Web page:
Dead body of Norpa Yonten who was shot dead during a peaceful protest by Chinese security personnel on January 23, 2012 in Drango.
DHARAMSHALA, November 6: Five monks from the Drango Monastery in the Kardze region of eastern Tibet have been sentenced to varying prison terms of six to seven years for their alleged involvement in a major anti-China protest that erupted in the area earlier this year.
Dharamshala based rights group Tibetan Centre for Human Rights and Democracy in a release today said their sentencing came after months of arbitrary detention and disappearance.
The five monks have been identified as, Tulku Lobsang Tenzin, 40, a reincarnated lama and abbot of Gochen Monastery - sentenced to seven years in prison, Drango Monastery’s teacher Geshe Tsewang Namgyal, 42, and accountant Tashi Thupwang aka Dralha, 31 - sentenced to six years, the monastery’s shop manager Thinlay - sentenced to five years, and Geshe Tenzin Palsang aka Tenga, senior caretaker of the monastery - sentenced to six years.
“Geshe Lobsang Tenzin, along with Geshe Tsewang Namgyal, Dralha and Thinlay were detained from an Internet café in Tridu (Ch: Chengdu) in late January. Since then, they had remained disappeared for about ten months until their recent sentencing,” TCHRD said.
“Geshe Tenzin Palsang was detained on 2 April in Drango and since then had remained disappeared until his sentencing.”
The group cited sources as saying that the family members and relatives of the monks were informed about the sentencing after about 15 days. No details are available on the exact charges under which the sentences were passed.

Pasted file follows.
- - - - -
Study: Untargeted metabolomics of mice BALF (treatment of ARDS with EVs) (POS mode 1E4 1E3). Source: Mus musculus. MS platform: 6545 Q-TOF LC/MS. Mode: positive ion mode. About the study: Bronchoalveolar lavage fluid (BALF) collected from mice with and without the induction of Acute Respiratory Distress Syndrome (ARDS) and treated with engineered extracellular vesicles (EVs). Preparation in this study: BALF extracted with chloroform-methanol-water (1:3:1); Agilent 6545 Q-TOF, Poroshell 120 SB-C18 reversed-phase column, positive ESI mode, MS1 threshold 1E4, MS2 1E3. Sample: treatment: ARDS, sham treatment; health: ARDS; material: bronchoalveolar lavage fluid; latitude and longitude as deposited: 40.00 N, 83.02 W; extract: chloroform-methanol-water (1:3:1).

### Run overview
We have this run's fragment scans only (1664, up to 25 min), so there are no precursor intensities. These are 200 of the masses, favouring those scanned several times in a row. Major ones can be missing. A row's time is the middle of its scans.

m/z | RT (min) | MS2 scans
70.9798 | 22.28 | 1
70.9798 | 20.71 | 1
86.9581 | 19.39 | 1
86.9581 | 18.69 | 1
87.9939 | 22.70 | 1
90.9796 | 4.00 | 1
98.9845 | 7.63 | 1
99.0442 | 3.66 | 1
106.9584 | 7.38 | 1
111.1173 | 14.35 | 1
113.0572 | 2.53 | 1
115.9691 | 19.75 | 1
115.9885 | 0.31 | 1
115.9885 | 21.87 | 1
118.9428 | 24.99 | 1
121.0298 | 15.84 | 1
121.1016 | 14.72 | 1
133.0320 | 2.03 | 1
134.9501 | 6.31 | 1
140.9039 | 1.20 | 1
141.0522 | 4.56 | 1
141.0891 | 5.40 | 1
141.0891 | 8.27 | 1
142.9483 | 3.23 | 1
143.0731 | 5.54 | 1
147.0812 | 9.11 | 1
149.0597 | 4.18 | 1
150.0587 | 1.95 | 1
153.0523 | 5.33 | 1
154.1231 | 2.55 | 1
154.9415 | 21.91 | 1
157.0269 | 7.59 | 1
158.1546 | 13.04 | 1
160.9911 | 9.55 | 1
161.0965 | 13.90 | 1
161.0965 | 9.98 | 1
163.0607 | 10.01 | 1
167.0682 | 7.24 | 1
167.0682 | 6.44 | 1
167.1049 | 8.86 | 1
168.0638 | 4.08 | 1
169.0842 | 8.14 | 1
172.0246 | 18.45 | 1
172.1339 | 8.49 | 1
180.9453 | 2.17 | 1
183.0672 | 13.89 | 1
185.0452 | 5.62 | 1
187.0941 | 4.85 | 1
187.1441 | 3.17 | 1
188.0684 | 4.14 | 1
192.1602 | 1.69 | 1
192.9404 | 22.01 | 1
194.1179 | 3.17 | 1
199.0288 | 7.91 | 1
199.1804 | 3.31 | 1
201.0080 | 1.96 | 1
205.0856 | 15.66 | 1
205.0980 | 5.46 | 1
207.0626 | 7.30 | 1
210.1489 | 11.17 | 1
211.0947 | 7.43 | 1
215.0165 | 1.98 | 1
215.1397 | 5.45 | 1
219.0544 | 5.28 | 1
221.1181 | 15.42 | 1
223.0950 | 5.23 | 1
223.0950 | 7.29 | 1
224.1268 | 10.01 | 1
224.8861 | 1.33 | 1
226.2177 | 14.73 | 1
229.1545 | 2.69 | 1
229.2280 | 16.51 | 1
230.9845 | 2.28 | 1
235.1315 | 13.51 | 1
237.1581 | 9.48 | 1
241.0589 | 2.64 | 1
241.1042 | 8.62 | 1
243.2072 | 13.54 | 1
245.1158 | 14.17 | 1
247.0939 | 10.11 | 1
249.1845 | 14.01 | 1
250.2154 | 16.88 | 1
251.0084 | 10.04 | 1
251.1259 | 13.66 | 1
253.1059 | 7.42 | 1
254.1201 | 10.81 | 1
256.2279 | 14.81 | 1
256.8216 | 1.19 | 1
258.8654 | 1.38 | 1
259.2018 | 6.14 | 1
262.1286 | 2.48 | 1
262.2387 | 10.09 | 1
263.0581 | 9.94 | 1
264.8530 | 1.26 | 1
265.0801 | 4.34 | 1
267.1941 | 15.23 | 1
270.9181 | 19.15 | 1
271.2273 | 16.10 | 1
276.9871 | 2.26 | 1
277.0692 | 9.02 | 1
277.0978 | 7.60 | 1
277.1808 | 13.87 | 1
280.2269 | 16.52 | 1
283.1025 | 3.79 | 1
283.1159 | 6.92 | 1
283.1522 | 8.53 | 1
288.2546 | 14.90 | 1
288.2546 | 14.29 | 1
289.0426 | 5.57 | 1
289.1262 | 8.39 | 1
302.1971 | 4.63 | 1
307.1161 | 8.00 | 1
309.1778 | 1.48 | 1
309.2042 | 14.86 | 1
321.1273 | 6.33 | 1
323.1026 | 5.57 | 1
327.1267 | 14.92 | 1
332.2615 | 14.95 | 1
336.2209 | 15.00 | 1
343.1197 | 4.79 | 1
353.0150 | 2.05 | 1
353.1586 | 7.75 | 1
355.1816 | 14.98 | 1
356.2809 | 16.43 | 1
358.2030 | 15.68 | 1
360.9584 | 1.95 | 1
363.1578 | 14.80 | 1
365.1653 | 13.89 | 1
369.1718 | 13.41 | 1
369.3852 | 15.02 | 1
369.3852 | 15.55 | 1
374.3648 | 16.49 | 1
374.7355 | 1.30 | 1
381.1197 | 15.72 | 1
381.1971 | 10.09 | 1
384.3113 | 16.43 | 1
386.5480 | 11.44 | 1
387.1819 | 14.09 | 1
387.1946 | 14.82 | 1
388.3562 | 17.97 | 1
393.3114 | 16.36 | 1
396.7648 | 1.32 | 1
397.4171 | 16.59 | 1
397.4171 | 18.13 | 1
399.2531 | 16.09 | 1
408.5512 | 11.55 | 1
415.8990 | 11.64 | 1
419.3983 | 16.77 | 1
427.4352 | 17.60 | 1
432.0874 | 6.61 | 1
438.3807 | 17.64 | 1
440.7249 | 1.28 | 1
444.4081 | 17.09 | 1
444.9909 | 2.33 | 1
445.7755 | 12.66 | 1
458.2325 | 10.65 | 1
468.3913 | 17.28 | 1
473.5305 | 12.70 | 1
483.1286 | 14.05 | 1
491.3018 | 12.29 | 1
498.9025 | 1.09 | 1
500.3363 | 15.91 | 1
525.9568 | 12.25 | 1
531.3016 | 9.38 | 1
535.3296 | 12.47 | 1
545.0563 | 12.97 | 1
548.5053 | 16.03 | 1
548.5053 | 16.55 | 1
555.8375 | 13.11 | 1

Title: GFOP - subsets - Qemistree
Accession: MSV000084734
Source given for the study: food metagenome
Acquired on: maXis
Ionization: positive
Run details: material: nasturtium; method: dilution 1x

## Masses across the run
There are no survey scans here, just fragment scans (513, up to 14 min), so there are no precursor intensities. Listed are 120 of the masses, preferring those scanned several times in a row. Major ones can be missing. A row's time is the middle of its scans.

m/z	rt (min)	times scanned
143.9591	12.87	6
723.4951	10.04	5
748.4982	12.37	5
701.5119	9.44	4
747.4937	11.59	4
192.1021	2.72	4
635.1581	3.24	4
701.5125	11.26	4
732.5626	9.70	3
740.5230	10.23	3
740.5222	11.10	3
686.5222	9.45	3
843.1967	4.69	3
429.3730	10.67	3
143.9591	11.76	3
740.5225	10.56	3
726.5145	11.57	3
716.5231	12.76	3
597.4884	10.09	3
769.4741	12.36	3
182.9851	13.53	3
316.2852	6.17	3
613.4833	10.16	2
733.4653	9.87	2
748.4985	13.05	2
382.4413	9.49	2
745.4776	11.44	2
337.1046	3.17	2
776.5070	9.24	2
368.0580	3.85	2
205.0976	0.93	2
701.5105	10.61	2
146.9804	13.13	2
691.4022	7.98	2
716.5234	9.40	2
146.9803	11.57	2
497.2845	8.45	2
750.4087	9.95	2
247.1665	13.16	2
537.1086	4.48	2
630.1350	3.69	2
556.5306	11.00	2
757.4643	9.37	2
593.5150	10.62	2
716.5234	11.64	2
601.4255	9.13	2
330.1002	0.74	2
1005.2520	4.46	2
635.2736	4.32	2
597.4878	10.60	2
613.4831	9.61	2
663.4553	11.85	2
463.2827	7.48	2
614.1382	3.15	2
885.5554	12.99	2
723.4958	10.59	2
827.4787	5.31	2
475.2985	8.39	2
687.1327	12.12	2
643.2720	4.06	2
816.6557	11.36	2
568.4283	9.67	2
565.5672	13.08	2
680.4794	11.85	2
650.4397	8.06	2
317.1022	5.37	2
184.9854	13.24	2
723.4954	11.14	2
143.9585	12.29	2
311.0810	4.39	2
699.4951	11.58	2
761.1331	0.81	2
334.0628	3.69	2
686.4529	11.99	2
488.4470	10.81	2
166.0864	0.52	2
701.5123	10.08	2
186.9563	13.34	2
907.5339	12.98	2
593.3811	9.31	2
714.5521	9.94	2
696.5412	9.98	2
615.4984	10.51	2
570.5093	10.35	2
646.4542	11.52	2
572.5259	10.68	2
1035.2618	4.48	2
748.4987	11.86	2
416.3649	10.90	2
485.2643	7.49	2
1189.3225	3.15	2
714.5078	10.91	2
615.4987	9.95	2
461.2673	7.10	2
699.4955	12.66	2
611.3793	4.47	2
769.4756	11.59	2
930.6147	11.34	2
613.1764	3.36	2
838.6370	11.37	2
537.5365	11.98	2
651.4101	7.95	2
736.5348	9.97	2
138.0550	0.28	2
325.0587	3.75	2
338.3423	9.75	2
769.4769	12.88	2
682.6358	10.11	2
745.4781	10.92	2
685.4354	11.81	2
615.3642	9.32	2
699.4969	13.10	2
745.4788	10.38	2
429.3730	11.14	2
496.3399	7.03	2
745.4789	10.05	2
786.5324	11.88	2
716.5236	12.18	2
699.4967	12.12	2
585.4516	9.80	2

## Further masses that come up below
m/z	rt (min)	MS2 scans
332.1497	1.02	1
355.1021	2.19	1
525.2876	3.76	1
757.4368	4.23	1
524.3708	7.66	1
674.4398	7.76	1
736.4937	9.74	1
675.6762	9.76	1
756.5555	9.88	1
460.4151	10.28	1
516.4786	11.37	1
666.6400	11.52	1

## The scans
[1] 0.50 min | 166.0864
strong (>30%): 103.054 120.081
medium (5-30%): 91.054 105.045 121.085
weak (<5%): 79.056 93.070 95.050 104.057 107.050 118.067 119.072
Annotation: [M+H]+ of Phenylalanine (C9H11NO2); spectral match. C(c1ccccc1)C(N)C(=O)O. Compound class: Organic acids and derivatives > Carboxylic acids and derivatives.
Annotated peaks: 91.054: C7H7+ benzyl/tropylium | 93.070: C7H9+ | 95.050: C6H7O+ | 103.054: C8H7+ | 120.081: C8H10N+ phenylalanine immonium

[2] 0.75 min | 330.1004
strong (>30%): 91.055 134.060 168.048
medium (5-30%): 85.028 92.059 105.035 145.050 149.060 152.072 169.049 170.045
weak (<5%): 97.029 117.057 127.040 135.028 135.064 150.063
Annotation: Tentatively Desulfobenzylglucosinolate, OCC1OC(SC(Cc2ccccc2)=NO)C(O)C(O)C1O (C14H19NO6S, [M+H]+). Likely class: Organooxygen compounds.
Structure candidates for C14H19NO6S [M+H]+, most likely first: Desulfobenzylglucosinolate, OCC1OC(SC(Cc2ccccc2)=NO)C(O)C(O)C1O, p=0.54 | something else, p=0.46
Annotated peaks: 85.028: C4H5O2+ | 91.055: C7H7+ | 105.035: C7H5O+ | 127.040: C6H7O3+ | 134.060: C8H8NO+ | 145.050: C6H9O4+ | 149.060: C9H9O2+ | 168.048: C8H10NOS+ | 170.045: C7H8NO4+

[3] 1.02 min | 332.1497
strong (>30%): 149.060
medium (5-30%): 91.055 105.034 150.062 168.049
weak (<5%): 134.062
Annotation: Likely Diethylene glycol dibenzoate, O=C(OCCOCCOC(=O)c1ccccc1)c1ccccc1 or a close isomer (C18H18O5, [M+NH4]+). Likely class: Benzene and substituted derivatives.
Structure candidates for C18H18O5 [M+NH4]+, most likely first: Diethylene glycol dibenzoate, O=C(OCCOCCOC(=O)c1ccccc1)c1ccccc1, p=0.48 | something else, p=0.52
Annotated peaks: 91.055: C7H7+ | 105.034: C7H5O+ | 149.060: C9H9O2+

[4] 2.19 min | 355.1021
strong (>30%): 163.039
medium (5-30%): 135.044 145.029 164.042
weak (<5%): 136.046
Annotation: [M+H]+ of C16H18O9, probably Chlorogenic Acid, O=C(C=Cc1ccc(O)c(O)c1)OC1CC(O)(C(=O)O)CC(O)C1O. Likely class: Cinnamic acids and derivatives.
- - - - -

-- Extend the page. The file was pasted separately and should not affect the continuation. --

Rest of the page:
The release added that three known Tibetans, Yonten Sangpo, Tashi Dhargye and Namgyal Dhondup continue to remain missing after their detention following the Drango protest.
Hundreds of Tibetans had come out on the streets in Drango on January 23, the first day of Chinese new year, calling for Tibet’s freedom and the return of His Holiness the Dalai Lama from exile. Chinese security forces retaliated by firing indiscriminately at the unarmed demonstrators, killing and injuring scores of people.
Following the protests, Chinese authorities led a large-scale manhunt for suspected demonstrators and in one instance, shot down and killed two brothers in their hideout in the nearby hills of Drango.
Over the past months, China has been tightening the noose on Tibetans suspected of taking part in the peaceful protests.
Chinese courts in eastern Tibet have sentenced scores of Tibetan to varying prison terms – from nine months to life-imprisonment, including both monks and laymen, for their ‘involvement’ in the January 23 protest.